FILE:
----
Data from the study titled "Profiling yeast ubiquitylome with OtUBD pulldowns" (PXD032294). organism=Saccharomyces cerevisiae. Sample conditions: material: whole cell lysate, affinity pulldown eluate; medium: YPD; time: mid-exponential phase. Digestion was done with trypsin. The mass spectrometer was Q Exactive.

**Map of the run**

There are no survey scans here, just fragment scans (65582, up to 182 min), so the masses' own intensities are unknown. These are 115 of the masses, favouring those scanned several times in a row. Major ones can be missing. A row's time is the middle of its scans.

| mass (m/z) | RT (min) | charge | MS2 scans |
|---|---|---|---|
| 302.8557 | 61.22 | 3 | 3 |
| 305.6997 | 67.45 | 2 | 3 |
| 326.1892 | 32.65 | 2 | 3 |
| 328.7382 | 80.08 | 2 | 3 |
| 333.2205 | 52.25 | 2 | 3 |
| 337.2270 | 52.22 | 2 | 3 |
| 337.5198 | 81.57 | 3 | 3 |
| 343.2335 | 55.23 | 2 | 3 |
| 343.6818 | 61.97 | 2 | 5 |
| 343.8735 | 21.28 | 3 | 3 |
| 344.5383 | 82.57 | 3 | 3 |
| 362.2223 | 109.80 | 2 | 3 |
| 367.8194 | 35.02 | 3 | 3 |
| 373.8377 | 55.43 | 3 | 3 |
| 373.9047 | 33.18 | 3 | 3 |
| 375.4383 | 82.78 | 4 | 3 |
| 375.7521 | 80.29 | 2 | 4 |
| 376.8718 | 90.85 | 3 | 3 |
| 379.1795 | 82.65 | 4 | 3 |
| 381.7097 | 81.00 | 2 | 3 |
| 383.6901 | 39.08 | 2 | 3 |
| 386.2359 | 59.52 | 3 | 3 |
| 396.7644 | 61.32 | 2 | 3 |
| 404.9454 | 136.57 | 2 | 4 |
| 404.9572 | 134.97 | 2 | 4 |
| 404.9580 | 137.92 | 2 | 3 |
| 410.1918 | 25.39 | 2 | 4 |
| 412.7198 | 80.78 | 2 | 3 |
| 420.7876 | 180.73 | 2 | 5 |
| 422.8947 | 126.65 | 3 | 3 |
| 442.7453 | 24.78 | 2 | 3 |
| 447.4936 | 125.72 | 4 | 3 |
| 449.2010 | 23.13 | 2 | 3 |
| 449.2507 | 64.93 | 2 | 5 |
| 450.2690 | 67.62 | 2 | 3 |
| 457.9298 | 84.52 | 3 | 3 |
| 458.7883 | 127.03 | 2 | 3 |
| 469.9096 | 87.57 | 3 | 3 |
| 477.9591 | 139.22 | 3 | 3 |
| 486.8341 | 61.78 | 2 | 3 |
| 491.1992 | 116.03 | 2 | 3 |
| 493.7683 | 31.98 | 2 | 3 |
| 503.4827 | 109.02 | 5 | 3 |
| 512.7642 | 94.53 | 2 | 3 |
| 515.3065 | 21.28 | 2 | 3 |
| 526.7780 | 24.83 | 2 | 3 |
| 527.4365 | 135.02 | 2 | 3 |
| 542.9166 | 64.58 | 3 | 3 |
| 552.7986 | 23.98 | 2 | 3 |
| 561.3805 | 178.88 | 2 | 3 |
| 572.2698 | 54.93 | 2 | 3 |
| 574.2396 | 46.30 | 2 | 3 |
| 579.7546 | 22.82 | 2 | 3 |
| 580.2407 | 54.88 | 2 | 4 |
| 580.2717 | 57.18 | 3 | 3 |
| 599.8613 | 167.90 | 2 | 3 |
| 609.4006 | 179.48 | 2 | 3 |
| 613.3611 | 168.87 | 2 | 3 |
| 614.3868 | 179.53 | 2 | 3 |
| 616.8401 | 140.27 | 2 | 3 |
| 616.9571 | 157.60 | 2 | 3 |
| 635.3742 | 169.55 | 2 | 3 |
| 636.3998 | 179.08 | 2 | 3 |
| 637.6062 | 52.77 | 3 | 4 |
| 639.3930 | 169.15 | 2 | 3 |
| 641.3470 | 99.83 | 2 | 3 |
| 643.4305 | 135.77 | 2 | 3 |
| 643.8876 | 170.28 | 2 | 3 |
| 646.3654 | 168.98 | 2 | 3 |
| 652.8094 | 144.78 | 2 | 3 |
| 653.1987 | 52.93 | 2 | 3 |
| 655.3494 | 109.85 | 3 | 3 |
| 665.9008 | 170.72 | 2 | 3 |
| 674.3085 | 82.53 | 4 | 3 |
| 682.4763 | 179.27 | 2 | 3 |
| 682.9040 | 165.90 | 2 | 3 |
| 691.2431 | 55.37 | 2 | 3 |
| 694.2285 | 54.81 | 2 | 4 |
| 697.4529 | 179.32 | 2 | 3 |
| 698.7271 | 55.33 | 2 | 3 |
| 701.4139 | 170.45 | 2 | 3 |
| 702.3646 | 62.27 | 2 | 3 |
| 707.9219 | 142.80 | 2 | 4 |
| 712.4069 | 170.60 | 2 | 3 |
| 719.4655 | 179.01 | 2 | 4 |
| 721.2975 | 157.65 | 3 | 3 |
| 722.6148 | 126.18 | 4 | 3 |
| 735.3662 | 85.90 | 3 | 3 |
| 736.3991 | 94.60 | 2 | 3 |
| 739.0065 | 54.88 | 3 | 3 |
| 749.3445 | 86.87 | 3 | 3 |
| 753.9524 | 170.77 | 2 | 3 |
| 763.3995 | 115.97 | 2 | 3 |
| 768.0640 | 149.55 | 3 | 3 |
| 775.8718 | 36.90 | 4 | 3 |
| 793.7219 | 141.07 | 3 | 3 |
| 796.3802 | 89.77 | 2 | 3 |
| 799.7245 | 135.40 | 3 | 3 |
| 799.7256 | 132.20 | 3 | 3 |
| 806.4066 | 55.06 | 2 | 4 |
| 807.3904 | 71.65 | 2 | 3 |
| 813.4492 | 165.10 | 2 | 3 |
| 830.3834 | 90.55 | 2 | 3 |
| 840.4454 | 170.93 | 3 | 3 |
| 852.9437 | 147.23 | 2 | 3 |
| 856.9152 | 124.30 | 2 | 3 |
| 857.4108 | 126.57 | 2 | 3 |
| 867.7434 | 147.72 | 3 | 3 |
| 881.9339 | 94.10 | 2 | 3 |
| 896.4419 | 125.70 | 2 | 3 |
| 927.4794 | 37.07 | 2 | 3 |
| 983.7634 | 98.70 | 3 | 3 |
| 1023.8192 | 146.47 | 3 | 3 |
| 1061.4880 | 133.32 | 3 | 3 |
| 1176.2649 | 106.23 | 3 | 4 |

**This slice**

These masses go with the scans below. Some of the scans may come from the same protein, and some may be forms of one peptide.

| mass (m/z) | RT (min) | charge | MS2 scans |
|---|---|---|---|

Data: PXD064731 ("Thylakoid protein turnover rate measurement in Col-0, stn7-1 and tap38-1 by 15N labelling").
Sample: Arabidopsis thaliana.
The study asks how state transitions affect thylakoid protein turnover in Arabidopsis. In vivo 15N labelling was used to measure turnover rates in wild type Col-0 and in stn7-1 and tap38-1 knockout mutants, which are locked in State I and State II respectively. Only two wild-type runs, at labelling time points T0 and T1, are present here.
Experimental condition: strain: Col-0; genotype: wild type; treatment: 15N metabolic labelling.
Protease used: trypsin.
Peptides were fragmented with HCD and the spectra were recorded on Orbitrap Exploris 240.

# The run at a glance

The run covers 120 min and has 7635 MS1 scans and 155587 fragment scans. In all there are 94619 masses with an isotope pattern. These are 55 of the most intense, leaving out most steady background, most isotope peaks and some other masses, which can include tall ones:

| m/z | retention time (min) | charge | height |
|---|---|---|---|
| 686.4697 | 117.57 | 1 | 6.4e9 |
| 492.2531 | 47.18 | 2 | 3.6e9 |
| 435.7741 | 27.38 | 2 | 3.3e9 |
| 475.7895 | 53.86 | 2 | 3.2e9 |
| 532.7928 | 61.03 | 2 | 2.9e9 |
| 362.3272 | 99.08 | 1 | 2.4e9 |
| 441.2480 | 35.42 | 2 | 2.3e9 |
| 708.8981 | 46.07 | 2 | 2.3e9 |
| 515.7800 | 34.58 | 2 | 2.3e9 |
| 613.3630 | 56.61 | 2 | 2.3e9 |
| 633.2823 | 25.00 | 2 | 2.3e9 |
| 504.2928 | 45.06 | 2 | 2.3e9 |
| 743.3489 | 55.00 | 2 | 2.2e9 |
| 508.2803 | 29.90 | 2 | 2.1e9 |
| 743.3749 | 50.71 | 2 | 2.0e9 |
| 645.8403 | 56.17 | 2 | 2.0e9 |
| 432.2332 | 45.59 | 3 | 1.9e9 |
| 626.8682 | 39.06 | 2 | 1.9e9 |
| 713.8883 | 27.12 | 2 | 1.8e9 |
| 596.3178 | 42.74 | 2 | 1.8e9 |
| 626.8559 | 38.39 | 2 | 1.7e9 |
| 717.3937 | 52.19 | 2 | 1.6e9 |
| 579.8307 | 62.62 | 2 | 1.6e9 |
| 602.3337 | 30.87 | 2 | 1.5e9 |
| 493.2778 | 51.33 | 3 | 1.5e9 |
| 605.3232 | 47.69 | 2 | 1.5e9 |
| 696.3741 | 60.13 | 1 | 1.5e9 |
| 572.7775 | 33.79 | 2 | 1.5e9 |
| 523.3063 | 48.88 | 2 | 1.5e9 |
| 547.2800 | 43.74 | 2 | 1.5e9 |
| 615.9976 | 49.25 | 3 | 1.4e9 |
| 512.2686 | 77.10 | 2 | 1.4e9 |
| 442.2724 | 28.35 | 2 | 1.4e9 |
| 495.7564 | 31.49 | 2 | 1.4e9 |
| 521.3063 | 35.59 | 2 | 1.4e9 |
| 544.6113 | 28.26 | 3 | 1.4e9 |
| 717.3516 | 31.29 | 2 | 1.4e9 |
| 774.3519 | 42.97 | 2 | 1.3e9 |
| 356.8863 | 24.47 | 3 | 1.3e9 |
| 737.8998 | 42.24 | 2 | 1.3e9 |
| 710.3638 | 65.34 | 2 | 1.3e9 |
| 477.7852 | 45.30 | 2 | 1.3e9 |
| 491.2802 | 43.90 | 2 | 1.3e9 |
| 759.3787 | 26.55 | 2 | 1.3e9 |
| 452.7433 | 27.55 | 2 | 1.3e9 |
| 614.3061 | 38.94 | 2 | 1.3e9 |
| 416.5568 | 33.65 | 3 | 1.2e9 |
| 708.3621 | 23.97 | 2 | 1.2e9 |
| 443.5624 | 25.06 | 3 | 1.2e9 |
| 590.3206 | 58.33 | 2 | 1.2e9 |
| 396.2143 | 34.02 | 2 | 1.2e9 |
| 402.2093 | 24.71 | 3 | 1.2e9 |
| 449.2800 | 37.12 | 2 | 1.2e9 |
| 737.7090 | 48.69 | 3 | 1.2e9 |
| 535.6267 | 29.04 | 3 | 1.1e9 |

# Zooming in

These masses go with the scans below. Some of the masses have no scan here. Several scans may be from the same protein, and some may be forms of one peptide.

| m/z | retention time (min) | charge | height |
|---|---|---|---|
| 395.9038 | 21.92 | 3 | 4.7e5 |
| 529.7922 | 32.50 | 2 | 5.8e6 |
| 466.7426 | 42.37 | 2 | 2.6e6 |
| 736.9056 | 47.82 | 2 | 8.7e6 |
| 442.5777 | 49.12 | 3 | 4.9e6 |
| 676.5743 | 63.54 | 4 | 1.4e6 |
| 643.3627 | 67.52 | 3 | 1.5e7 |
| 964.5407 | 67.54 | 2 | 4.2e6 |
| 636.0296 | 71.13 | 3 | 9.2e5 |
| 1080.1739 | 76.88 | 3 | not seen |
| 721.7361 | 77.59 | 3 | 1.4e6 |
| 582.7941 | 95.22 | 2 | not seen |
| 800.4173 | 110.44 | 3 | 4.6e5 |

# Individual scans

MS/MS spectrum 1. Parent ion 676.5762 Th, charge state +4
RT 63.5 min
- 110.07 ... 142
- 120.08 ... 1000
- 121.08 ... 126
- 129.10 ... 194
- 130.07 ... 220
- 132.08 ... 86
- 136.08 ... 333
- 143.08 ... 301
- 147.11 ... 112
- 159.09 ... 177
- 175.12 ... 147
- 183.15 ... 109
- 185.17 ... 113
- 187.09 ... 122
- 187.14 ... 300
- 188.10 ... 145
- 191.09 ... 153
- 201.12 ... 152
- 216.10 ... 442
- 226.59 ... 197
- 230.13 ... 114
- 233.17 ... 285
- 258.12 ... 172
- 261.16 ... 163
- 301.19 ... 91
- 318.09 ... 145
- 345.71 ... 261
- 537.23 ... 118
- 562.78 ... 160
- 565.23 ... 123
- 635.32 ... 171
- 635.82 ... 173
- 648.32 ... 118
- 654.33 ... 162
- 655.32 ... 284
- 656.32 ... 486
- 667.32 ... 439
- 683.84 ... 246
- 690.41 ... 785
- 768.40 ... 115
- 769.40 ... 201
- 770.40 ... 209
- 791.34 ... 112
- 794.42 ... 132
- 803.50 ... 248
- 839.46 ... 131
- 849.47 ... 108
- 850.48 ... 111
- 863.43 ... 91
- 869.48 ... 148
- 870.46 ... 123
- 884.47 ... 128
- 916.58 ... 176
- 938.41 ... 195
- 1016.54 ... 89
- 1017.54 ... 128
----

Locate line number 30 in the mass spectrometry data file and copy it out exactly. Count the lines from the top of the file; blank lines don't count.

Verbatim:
| 404.9572 | 134.97 | 2 | 4 |